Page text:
July 24 to 26, 2020
This was the weekend to prime the second floor. I was nervous about it. I don’t like heights. At all. It took four months before I even felt comfortable standing on the third rung of my six-foot ladder. And the top of the second floor was 15-feet above the ground. That’s scary high! But I needed to do it. I had no one but me.
I brought my new 20-foot extension ladder, as well as the shorter stepladder. I feel more comfortable on stepladders. I would use the extension ladder only when I had to, and use the stepladder for everything else.
Saturday, July 25
I got a late start heading out of the city, so I waited until Saturday morning before beginning prep work. The upstairs windows are just sheets of plexiglass screwed directly into the OSB. I removed these, covered them with plastic, and reattached them. The plastic would protect the plexiglass, and the plexiglass would ensure the plastic stayed in place. The best part, I could leave the windows this way for a couple of weeks, until I finished painting. No more prep work for the windows!
I next removed the furring strips securing the plastic sheeting and then removed the sheeting. The exterior was almost ready for priming! But, I was concerned about getting paint on my brand new shiny roof. I like the way the roof looks, and I don’t want to mess it up or make it ugly. It had occurred to me I could slide thin sheets of cardboard, such as that used for soda cartons, between the metal and the top of the wall. The cardboard would be stiff enough that it wouldn’t droop onto the freshly painted surface or stick to the roller. I had a dozen empty soda cartons. It was a perfect solution!
The last thing–covering the front deck and back entry pavers with plastic to protect from paint splatters. Fortunately, I had lots of plastic sheeting for this! I secured it with duct tape to keep it from sliding around. Because the weather is supposed to be good at least through next weekend, I could leave it in place.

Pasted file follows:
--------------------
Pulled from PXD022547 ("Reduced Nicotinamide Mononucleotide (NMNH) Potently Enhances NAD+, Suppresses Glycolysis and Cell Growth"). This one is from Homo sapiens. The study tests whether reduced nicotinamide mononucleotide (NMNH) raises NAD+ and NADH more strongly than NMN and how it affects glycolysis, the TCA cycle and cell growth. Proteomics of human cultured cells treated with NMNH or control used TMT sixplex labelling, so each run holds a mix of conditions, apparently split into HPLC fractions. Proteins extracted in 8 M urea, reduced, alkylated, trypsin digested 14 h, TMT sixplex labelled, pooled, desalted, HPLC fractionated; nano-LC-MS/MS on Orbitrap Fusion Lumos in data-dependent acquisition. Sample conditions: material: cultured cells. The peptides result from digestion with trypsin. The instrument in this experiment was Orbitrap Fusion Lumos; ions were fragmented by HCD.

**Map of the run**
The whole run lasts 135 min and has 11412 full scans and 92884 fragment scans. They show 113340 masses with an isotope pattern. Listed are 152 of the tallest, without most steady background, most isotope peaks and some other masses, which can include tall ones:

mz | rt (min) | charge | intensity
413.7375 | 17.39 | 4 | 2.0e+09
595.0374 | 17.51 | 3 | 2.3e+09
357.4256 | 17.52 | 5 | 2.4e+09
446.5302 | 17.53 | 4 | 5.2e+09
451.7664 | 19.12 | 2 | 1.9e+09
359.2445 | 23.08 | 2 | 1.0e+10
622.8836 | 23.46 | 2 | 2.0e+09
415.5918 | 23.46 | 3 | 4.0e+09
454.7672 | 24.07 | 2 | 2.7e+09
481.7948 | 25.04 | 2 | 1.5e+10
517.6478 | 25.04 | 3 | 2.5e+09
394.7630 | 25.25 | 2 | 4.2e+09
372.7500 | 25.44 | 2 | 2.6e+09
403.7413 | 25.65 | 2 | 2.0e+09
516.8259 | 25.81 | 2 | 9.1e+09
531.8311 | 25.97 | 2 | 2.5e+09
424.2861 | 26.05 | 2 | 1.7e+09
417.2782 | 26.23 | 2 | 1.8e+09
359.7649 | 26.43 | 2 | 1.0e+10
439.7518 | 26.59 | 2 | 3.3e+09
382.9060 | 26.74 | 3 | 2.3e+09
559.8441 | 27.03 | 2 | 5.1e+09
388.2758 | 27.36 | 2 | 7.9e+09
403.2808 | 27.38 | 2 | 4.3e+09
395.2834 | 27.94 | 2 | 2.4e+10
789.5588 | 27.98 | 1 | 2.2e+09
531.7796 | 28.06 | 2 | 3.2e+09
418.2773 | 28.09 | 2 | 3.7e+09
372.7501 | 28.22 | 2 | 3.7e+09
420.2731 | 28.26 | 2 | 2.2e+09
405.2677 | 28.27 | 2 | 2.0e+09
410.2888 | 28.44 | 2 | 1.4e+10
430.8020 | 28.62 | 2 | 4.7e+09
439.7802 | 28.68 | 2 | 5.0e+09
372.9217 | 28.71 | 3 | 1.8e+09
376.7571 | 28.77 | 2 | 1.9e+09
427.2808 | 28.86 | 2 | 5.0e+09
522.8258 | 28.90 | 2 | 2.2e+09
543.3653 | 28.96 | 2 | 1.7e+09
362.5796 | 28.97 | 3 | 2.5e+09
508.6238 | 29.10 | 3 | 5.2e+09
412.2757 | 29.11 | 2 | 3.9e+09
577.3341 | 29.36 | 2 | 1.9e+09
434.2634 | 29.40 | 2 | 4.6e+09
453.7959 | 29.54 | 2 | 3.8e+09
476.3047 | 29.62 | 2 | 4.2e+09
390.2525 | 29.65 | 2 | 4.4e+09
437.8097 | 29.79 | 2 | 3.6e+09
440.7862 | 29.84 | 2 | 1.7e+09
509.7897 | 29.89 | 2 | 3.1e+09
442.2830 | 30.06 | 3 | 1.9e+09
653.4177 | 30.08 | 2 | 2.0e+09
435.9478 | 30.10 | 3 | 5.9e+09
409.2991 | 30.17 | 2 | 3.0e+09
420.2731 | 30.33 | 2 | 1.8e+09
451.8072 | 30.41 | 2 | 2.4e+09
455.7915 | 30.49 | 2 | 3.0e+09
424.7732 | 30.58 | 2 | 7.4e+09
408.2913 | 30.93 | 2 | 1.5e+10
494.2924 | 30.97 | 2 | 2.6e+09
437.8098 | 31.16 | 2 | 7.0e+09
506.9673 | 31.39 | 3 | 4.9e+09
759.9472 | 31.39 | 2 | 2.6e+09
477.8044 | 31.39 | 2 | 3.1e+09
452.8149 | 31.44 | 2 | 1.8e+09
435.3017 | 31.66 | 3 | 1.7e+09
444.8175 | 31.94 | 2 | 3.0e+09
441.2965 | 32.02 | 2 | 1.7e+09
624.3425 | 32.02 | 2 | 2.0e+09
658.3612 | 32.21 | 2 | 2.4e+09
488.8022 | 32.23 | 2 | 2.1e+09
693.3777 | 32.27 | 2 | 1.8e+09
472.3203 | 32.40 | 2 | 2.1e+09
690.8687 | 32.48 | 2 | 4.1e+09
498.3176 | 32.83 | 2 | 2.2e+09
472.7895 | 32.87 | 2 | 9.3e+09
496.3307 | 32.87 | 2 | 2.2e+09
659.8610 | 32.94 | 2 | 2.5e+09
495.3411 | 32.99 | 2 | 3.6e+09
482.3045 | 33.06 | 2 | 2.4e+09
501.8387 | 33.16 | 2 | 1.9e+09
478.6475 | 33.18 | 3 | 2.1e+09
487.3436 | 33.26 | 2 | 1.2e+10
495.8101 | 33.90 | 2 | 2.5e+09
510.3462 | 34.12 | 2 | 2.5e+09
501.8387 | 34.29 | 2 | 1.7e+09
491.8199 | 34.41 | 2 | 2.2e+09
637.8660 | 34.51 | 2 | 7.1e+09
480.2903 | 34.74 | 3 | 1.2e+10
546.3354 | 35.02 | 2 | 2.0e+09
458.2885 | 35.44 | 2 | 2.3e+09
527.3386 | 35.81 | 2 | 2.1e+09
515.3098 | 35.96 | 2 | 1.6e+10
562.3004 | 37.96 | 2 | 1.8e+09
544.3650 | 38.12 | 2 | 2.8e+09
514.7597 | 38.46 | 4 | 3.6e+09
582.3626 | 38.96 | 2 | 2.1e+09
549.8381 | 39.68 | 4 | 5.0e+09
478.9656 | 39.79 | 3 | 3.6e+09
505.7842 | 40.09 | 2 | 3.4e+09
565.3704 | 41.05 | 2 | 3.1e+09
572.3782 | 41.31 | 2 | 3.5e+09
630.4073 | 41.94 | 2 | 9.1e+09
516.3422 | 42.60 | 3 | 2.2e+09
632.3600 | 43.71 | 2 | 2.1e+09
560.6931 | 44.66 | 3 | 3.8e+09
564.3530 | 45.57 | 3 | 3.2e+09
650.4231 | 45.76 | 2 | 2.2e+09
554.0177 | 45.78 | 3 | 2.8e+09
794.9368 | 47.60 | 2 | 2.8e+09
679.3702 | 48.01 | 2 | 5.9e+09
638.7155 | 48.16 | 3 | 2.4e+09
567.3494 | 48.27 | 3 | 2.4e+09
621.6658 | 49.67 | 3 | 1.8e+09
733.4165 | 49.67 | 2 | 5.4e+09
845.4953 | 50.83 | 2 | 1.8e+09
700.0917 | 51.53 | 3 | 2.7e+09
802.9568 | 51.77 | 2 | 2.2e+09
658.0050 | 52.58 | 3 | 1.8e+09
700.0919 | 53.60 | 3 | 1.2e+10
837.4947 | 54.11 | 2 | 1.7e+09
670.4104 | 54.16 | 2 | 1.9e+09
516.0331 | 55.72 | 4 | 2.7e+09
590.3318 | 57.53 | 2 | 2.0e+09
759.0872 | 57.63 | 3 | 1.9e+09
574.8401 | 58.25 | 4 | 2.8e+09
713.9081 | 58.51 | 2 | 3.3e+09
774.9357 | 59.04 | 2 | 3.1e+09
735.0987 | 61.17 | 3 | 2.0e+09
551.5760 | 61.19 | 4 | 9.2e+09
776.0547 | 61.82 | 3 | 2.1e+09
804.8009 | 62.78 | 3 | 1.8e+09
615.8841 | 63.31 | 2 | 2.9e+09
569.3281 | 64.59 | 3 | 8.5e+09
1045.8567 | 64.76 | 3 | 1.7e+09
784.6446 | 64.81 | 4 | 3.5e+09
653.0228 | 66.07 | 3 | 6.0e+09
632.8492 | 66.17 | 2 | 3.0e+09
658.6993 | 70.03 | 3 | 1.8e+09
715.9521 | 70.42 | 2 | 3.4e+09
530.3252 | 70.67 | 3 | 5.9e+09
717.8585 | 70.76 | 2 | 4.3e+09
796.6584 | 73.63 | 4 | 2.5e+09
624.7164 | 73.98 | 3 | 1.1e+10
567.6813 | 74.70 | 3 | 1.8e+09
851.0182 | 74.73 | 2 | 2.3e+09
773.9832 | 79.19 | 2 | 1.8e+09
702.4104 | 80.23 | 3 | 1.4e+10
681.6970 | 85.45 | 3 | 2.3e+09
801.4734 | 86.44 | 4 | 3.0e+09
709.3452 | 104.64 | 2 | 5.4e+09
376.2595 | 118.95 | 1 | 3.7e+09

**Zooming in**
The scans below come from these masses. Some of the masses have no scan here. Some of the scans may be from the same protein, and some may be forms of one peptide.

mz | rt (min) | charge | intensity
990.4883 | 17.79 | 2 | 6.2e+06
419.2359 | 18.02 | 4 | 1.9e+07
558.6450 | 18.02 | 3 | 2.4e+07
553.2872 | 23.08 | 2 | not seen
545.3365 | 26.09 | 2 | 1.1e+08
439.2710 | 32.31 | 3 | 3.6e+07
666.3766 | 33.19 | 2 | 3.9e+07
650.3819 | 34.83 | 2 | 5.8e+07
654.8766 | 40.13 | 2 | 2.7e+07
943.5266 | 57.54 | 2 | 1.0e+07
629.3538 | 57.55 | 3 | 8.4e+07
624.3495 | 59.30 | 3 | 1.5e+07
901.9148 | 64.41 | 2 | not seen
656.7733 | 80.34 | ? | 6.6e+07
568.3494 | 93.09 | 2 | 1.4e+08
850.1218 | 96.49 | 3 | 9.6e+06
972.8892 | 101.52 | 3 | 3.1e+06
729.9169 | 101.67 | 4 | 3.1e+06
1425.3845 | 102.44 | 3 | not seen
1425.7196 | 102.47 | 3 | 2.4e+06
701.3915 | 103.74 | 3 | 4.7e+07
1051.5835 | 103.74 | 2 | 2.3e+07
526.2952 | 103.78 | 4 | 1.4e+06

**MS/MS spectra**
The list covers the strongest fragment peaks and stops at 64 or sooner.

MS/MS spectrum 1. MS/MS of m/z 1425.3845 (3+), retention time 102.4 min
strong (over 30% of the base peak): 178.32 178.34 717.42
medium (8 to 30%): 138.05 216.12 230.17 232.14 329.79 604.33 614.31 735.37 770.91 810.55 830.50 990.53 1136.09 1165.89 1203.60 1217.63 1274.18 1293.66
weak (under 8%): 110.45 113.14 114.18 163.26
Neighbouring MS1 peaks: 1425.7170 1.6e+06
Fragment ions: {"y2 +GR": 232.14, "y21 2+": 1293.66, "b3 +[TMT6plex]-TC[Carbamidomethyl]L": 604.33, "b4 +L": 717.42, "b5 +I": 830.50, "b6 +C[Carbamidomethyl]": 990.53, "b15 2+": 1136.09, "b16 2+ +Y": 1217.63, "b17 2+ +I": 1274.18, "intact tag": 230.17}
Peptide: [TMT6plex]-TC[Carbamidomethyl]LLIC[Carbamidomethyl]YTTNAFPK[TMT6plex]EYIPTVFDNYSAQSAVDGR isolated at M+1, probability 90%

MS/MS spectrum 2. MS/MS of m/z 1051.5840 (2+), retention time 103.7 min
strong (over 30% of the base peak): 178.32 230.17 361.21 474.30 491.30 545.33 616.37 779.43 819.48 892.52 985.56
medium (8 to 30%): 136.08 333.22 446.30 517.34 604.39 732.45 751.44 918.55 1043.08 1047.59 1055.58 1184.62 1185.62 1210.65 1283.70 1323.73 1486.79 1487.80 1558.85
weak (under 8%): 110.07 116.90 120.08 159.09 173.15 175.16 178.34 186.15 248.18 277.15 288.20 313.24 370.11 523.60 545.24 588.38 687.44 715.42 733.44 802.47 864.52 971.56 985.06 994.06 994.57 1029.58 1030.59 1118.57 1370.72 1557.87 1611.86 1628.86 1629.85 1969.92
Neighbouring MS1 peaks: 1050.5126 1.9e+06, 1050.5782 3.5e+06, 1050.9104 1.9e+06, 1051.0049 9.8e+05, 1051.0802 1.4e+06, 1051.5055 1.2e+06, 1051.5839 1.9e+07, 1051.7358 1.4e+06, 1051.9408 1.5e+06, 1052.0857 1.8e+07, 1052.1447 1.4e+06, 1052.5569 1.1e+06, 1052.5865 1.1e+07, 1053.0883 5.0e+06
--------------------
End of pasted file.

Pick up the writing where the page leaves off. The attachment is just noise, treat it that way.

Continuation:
The last, last thing–figuring out how to reach the top of the cabin with my paint roller.
I freely admit–standing on an extension ladder on the edge of a 40-foot bluff was terrifying.
I looked around for something to which to secure the ladder. In case I lost my balance, I needed to keep that ladder from going over the bluff. It’s a straight drop down into the river, and there’s no way I could survive that.
There was nothing in the cabin to which I could secure the ladder. The best I could do was the cedar tree to the south of the cabin and the vine maple to the north.
It didn’t make me feel any less nervous. Especially since I knew the front deck wasn’t a wide enough area for the extension ladder. It would have to stand on the narrow ledge between the deck and the edge of the bluff.
I wasn’t sure I was willing to do that. Maybe I could just use the stepladder and paint as high as I could and call it good enough. My six-foot roller handle would help.
I grabbed the stepladder and set it up on the deck. The base took up the entire width of the deck, so if I used it, I would have to be careful taking last last step to ensure I didn’t accidentally step off over the bluff.
But, it was on firm, level ground and safer than the extension ladder.
I picked up the roller and climbed the first three rungs of the ladder. I tried not to look down or behind me. Holding the ladder firmly with one hand, I raised the roller above my head.
It reached the top of the wall! Just barely, but that’s all I needed. I wouldn’t need the extension ladder, after all!
What a relief!
I poured primer in the tray and started rolling it on. Although the prep work had taken three hours, priming the second floor took less than an hour, and I was done by early afternoon.
What to do next? I had planned to wait an hour and add the second coat, but the wall around the back door was still unfinished. I needed to finish it. Today was a good day for it. I’d already cut the two sidewalls. I only needed to remove the two temporaries and screw the two permanent pieces in place. It would leave a gap above the door, but, I had time and wood and a saw.
And then there was the gap between the top of the wall and the sloped roof. And again, I had time and wood and a saw. And, I had some old conference poster board upstairs. I could use that to make a template, ensuring the piece would fit right. No mistakes as I did with the two upstairs.